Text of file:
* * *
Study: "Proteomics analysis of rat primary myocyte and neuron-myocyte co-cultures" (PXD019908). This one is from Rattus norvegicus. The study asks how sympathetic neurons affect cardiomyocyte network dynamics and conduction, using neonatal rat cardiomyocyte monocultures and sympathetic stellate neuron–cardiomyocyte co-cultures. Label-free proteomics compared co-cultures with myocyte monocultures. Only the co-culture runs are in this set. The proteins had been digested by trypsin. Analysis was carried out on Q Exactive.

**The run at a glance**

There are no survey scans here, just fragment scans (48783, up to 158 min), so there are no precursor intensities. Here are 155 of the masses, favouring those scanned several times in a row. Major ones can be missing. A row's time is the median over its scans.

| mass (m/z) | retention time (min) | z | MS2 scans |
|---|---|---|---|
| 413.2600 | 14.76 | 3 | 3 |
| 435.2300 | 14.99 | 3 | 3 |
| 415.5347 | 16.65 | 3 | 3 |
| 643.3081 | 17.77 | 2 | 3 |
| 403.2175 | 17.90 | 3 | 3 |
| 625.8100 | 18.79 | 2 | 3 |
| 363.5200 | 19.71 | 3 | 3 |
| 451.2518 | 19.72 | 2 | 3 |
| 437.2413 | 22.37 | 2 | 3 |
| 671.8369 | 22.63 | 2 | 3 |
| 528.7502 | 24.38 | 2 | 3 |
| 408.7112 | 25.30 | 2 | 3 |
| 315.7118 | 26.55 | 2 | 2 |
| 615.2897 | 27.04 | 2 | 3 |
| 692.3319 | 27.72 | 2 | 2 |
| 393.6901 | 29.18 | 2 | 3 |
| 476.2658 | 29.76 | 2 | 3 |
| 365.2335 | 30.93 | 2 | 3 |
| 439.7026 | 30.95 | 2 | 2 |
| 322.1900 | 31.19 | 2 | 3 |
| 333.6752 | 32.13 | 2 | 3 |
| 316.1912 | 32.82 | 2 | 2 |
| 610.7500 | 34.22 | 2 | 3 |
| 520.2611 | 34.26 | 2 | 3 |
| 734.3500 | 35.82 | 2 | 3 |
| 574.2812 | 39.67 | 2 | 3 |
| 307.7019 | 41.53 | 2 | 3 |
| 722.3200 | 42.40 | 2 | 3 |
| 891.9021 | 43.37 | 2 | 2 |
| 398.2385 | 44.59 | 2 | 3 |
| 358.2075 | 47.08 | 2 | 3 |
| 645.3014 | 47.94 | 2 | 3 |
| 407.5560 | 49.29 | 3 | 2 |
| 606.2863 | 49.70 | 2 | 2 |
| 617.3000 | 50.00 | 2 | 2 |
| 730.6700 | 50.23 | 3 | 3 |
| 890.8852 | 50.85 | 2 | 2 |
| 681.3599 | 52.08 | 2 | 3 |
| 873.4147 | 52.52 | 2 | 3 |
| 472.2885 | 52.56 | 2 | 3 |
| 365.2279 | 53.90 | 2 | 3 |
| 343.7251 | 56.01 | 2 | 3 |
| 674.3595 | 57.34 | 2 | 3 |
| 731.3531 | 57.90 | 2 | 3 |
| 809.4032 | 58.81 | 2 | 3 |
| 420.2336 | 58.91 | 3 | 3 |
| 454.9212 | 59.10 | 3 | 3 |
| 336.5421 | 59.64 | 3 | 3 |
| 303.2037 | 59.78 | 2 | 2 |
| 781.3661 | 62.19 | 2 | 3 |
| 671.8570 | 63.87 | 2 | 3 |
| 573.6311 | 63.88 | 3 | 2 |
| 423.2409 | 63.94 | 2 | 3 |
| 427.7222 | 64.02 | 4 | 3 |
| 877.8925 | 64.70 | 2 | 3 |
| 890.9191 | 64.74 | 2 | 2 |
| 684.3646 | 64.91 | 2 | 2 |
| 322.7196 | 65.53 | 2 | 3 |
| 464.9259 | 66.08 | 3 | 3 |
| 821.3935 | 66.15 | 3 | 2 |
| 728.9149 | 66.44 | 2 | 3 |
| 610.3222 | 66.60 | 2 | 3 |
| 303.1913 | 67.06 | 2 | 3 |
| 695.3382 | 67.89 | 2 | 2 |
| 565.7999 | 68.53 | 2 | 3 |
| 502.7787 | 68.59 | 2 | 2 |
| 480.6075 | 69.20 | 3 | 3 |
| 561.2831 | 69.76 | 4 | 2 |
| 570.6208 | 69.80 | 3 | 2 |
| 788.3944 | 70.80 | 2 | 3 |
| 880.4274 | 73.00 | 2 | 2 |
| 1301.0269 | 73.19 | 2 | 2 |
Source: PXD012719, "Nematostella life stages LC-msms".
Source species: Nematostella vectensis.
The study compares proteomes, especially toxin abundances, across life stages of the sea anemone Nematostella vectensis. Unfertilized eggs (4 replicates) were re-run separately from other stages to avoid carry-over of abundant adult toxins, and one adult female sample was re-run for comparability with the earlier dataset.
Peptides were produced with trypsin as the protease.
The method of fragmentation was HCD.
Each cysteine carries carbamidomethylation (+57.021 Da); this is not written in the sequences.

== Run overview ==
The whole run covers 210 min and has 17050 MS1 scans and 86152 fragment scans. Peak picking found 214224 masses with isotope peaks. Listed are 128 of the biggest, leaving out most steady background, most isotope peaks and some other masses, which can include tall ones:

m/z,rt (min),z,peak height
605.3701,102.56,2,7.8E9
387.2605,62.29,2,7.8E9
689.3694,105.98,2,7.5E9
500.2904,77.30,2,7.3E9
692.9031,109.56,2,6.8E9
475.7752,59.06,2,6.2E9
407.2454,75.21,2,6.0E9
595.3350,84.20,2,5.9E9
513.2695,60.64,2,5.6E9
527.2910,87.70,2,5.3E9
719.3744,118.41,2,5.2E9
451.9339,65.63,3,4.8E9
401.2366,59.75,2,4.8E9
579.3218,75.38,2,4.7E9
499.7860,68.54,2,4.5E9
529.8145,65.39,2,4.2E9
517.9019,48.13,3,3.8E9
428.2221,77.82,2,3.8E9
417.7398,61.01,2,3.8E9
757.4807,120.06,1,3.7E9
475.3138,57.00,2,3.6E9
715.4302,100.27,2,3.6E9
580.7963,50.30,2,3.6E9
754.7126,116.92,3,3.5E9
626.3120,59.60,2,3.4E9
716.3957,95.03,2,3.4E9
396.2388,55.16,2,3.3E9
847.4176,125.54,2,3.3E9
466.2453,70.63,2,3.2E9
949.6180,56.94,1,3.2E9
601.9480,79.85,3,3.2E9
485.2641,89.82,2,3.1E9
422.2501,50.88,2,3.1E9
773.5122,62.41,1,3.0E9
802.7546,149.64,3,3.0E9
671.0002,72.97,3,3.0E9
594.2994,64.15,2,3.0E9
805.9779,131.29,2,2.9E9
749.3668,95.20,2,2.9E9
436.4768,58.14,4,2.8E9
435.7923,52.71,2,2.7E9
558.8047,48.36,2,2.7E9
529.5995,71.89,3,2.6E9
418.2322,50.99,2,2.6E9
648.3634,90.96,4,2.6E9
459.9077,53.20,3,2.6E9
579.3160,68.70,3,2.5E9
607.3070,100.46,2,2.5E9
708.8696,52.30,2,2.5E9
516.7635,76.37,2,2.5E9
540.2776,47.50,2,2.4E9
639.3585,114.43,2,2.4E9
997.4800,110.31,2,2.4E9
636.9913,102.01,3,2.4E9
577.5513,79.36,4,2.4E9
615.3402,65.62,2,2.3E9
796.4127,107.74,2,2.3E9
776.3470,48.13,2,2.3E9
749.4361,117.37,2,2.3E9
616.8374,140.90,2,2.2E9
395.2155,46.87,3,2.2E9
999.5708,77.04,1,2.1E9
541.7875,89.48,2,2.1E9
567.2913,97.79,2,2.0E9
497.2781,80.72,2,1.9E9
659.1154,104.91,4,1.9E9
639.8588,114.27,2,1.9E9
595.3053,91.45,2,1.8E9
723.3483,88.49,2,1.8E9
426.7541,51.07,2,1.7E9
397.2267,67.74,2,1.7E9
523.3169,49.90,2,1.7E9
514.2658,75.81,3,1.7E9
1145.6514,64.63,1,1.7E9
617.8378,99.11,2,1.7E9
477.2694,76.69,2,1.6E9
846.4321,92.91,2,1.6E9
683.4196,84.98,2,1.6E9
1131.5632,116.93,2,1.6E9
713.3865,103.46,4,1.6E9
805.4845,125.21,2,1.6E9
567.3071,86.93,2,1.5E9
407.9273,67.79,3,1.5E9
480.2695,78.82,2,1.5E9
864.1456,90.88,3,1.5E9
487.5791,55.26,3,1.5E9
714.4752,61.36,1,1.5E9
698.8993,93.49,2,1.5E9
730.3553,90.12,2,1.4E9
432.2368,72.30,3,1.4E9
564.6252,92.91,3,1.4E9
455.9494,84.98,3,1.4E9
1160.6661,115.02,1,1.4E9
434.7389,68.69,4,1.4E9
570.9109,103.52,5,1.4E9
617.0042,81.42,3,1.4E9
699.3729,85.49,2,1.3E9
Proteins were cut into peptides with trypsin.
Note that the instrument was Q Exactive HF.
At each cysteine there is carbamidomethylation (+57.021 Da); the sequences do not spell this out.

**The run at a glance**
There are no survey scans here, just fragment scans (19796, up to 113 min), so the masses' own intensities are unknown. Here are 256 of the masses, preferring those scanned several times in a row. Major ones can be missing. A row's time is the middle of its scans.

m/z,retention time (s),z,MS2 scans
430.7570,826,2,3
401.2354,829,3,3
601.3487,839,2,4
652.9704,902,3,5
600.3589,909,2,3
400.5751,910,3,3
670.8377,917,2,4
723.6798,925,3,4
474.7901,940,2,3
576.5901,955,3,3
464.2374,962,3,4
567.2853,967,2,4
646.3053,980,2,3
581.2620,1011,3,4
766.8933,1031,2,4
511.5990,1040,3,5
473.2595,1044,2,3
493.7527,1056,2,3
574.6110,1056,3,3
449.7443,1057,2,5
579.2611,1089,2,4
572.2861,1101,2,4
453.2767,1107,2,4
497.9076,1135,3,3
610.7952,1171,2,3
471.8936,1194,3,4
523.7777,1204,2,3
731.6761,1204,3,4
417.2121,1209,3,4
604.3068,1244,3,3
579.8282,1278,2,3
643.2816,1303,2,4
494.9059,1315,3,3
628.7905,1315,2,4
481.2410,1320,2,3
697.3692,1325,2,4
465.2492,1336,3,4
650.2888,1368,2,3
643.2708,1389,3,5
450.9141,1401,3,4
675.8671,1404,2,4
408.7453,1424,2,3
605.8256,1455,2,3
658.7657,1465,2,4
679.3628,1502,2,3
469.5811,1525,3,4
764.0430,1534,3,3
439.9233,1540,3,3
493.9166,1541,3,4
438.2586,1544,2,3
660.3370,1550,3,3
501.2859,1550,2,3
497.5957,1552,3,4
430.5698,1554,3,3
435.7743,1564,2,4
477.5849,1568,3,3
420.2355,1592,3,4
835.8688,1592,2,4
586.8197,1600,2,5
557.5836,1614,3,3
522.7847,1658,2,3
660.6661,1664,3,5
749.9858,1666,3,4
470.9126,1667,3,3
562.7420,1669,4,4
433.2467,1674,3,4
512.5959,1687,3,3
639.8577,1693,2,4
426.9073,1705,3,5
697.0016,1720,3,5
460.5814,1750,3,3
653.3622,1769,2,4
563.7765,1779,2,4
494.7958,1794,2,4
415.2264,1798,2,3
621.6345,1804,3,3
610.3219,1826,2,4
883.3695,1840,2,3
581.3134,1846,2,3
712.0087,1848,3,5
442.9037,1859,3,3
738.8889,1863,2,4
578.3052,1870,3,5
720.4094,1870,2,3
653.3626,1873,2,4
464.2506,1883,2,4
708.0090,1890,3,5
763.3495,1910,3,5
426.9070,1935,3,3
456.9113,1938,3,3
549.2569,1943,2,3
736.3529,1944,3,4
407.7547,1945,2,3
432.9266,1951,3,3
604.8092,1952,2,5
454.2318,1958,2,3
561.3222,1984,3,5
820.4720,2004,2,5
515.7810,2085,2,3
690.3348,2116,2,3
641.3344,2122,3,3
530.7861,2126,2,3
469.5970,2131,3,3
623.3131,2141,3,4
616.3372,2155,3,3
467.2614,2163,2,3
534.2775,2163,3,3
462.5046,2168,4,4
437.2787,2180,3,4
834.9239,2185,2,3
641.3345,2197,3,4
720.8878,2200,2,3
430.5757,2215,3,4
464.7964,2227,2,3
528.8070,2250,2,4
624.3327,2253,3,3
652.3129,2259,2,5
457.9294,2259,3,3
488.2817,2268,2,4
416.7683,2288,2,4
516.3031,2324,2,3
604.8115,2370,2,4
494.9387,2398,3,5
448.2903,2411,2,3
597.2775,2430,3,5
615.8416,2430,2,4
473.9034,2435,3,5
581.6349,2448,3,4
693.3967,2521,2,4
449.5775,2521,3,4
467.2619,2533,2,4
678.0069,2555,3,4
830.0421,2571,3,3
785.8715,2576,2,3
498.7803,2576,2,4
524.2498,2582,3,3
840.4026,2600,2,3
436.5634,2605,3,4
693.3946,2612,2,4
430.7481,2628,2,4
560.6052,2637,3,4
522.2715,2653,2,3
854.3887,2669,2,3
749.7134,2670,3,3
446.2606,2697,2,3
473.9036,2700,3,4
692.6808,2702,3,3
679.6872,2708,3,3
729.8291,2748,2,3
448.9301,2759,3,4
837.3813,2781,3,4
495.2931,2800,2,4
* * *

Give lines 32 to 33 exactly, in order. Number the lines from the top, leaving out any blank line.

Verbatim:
| 307.7019 | 41.53 | 2 | 3 |
| 722.3200 | 42.40 | 2 | 3 |